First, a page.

Special Proteins Transmit Signals Within Cells

Innovative laboratory technique reveals how messages influence cellular careers.

Special proteins play a key role in receiving and sending messages that influence the careers of healthy and diseased cells. In an innovative laboratory approach, Rockefeller University scientists developed probes that reveal the shape, structure and function of proteins that relay commands to govern a cell’s growth, role, movement and death.

Scientists know from previous studies that sections of signal-passing proteins, called src homology (SH) domains, help send messages within cells. If something damages the domains of the proteins and messages go awry, disease can occur.

“Experiments with the probes we developed provided a detailed structural picture of the SH domains in signaling proteins, which helps us to better understand the mechanics of how domains assist the proteins in transporting messages,” says David Cowburn, Ph.D., D.Sc., associate professor and head of the physical biochemistry laboratory at Rockefeller. Cowburn and his colleagues published their findings in the Nov. 10 Journal of Biological Chemistry.

The communication process is tricky to study because many of the steps to pass along the messages–a series of signal proteins using their domains and other parts to combine, modify and release other proteins–are transient. Also, techniques that reveal the atomic and molecular structures of proteins, such as nuclear magnetic resonance spectroscopy (NMR) and X-ray crystallography, may not be able to observe the critical steps of the process. Cowburn’s creation and use of new probes addresses both problems.

“With information we gleaned from the probe studies, we intend to create highly specific materials that trap or selectively interfere with the action of the domains and the signal proteins,” explains Cowburn, who has begun such investigations. “Results from these experiments may also provide leads for diagnostic and therapeutic agents to use in many areas of disease development in which signaling through SH domains occurs, such as cancer, diabetes and autoimmune disease.” In the probe studies, Cowburn and his colleagues built several that could find and bind to two SH domains, SH2 and SH3. Both domains frequently occur in proteins involved in cancer, diabetes and autoimmune disease. For the experiments, the scientists used the versions of SH2 and SH3 found in an enzyme, Ableson kinase (Abl), which if mutated can cause a form of leukemia.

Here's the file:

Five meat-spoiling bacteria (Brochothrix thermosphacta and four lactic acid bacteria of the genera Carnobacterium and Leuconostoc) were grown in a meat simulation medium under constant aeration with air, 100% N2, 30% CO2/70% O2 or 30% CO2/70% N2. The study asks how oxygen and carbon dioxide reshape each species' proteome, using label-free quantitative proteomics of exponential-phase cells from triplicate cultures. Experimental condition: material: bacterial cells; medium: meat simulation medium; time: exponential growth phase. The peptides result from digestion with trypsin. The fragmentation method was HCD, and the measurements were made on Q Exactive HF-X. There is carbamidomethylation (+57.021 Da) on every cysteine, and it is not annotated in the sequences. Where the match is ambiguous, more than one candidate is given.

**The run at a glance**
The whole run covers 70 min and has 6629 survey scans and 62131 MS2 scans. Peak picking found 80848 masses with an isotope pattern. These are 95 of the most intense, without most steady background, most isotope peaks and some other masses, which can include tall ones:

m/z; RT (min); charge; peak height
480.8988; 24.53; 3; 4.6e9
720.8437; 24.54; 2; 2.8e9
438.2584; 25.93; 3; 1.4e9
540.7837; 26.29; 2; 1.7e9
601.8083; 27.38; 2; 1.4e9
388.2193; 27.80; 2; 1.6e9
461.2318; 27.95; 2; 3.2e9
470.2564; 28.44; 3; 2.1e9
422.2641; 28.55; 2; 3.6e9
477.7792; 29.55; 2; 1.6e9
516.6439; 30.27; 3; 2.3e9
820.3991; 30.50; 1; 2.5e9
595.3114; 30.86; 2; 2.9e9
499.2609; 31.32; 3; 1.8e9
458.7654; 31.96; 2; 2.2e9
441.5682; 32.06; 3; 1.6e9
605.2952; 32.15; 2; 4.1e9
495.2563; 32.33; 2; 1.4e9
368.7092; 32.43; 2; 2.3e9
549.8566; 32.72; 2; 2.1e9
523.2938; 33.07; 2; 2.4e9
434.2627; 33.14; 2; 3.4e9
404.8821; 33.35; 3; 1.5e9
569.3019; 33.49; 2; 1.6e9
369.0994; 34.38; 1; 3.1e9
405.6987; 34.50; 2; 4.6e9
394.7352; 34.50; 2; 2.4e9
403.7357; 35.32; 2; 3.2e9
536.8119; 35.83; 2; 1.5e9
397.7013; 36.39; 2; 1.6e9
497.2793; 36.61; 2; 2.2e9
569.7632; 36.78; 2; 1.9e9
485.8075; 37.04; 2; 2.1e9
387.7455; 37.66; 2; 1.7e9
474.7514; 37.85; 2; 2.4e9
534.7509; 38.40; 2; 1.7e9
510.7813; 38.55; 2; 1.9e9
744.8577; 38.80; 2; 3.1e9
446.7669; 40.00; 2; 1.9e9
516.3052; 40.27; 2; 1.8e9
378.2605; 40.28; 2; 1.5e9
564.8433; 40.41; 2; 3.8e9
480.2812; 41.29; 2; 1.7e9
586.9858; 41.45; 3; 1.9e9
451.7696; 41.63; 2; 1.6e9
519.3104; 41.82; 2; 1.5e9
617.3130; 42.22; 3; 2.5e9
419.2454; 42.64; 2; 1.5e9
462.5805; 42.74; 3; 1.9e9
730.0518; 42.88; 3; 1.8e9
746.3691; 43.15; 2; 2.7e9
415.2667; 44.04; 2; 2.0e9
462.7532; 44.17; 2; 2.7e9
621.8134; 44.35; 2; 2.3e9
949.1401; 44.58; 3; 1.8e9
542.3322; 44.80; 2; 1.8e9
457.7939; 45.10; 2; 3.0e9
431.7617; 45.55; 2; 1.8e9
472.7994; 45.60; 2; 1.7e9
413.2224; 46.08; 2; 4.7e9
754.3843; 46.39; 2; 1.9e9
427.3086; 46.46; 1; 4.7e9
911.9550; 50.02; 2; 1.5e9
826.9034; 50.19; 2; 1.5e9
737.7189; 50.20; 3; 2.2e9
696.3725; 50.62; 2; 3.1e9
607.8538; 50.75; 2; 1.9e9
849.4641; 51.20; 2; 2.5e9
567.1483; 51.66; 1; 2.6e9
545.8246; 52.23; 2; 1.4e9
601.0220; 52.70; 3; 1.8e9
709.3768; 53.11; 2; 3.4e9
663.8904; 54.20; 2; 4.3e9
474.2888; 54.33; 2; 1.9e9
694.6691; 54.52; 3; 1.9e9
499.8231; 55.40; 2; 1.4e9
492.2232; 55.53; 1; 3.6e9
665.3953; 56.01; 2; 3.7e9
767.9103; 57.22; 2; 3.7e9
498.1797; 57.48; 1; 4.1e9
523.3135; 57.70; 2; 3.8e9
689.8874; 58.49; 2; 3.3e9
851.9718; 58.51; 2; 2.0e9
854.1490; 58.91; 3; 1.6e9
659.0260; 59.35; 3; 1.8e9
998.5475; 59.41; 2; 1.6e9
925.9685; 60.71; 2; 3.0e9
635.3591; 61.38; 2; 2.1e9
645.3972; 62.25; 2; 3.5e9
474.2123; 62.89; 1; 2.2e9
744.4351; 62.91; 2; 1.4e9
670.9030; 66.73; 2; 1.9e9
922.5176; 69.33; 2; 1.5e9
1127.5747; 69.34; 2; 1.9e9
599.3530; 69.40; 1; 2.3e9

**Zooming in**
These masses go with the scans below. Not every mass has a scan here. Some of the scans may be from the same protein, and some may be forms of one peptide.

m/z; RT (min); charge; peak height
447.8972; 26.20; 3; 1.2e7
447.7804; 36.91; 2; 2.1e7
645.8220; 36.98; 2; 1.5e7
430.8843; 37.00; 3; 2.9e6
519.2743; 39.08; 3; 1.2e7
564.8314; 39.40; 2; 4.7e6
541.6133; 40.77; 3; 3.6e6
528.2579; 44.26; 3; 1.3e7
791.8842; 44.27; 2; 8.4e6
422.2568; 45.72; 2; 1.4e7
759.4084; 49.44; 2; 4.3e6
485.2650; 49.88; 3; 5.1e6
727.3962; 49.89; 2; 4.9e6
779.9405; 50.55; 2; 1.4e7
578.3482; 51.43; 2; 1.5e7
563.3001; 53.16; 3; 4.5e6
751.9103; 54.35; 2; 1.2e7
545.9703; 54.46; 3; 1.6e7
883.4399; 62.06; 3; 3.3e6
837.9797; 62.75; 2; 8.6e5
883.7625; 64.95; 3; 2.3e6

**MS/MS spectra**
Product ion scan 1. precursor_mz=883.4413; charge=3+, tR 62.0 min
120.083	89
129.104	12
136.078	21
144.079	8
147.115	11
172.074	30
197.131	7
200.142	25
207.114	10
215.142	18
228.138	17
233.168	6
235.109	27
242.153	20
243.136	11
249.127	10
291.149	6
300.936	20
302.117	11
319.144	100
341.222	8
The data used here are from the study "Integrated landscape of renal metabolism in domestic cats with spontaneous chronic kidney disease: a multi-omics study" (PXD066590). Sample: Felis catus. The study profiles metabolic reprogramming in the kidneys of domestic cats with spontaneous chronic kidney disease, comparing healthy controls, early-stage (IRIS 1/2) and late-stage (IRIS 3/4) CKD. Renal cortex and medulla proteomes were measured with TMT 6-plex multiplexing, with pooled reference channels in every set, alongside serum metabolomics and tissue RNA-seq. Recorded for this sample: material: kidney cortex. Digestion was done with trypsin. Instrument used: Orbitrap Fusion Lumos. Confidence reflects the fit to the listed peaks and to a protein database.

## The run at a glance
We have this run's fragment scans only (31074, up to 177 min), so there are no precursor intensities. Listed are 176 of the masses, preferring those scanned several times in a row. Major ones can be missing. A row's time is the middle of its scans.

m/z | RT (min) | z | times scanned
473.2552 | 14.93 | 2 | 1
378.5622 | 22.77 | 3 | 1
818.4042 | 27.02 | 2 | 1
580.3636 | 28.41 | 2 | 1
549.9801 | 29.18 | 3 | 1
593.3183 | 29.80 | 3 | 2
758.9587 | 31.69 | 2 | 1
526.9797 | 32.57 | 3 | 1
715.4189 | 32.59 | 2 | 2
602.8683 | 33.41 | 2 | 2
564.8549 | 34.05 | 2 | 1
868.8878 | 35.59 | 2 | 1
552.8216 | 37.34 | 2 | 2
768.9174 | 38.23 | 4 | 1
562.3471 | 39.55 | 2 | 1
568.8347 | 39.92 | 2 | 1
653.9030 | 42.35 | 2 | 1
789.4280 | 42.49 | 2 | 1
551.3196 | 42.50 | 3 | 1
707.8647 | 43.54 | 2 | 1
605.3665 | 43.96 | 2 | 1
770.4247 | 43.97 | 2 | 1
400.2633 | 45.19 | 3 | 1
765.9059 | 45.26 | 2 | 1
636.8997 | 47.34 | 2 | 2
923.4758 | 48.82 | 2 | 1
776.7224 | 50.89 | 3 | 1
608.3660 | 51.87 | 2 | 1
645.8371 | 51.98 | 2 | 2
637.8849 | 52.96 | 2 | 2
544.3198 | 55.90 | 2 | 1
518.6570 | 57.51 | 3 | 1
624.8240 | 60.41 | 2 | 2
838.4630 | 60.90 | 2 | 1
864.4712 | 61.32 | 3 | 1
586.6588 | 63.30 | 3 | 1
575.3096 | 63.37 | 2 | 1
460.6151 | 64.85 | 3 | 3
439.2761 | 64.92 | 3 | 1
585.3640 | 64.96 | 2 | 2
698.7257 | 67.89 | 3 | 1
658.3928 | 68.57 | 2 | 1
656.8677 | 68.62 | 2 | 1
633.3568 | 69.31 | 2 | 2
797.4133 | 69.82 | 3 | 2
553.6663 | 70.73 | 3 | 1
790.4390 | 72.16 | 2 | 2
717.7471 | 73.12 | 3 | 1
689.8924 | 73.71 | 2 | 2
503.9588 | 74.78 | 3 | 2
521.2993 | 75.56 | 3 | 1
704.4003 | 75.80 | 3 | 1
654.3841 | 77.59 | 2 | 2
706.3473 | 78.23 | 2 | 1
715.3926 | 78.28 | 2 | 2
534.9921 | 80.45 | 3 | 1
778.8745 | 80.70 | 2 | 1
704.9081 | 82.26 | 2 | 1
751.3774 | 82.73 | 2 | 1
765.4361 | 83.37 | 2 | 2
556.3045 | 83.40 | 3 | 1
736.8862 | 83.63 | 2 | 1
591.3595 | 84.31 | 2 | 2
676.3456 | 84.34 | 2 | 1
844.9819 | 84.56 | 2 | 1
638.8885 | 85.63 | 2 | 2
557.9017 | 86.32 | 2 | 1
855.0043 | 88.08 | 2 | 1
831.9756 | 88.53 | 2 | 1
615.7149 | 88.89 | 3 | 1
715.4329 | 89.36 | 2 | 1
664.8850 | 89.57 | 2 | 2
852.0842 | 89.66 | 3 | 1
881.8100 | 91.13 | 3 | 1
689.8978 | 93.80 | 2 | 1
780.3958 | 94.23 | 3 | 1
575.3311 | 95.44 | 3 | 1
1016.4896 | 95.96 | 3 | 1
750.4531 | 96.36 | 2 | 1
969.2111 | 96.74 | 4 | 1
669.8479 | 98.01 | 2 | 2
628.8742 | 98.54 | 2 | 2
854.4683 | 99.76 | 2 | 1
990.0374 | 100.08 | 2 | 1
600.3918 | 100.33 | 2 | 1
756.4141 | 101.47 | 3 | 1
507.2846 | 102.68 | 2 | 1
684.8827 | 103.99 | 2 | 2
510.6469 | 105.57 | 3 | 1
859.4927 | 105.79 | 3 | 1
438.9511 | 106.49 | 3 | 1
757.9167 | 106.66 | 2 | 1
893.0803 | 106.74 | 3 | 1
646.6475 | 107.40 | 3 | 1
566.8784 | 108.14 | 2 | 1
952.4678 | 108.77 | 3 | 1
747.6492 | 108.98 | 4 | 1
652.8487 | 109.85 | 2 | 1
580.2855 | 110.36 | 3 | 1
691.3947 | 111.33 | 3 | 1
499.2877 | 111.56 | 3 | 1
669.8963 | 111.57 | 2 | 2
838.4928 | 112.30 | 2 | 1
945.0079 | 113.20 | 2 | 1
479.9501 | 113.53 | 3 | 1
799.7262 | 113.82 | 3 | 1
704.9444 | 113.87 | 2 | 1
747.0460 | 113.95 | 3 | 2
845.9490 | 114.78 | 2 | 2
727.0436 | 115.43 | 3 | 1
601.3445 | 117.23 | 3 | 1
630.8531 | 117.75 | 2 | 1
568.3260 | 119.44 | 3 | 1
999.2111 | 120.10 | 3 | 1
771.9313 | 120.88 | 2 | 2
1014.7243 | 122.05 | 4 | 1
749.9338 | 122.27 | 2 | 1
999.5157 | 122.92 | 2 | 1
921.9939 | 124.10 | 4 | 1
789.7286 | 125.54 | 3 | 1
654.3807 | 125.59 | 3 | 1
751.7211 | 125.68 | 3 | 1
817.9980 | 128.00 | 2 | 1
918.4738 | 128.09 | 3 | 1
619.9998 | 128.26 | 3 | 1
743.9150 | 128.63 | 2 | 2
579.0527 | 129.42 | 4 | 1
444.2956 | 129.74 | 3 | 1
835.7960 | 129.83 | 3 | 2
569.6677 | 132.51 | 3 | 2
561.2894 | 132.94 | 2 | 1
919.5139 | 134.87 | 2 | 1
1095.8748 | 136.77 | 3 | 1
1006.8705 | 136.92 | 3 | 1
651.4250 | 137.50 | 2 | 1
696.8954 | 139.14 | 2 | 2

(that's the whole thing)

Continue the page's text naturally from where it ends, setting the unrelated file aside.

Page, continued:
SH2 and SH3 domains usually occur next to each other but have different functions. Often, the first step of signal transmission inside a cell–the flicking of a molecular switch from off to on–is the addition of a highly-charged phosphate group to a tyrosine, one of the 20 amino acids that make proteins. As SH2 domains bind to phosphorylated tyrosines, they register that the molecular switch is tripped and move the signal further along in the cell. The function of SH3 domains is less well understood, although they are known to bind to short proteins rich in proline, another amino acid. In the case of Ableson kinase, if the enzyme is mutated, the SH2 domain is required to make the protein one that causes cancer, while the SH 3 domain tries to inhibit or regulate the enzyme. The normal function of Ableson kinase is not known.

Two constraints in studying SH2 and SH3 domains are that they have a range of individual specificities and they can permit large proteins to form many associations. Because such interactions are important in explaining the complete activities of the signal process, a detailed structural picture of the molecular organization of the SH2 and SH3 domains is a significant research goal, Cowburn notes.

In his laboratory, Cowburn and his collaborators at the University of Minnesota created a series of probes, known as bivalent consolidated ligands. The probes have several binding portions, separated by sections called linkers, capable of binding simultaneously with the SH2 and SH3 domains.

The consolidated ligands bind more tightly and specifically than probes designed for SH2s or SH3s alone. The binding also depended on the length of the linkers, with the optimum distance similar to that expected based on models of combined SH2 and SH3 domains.

“Our results indicate that the consolidated ligands are useful for probing the structural and functional activities of many multidomain proteins containing SH2 and SH3 domains,” Cowburn says.

The experiments also revealed the position of the probe ends in relation to the location of the SH domains and more information about the binding sites within the domains. For example, the investigators found that the binding sites can come moderately close to one another.

In related studies published in the Oct., 15 Structure, Cowburn and his colleagues used nuclear magnetic resonance techniques to determine the structure of the Ableson SH3 domain when the enzyme is in a solution. They determined the structure of the Abelson SH2 domain in 1993.

Cowburn’s coauthors on the Journal of Biological Chemistry study include Jie Zheng, Ph.D., postdoctoral associate, Qinghong Xu, B.S., graduate fellow, and George Barany, Ph.D., professor in the Department of Chemistry at the University of MinnesotaThe National Institute of General Medical Sciences, part of the federal National Institutes of Health, supported the research.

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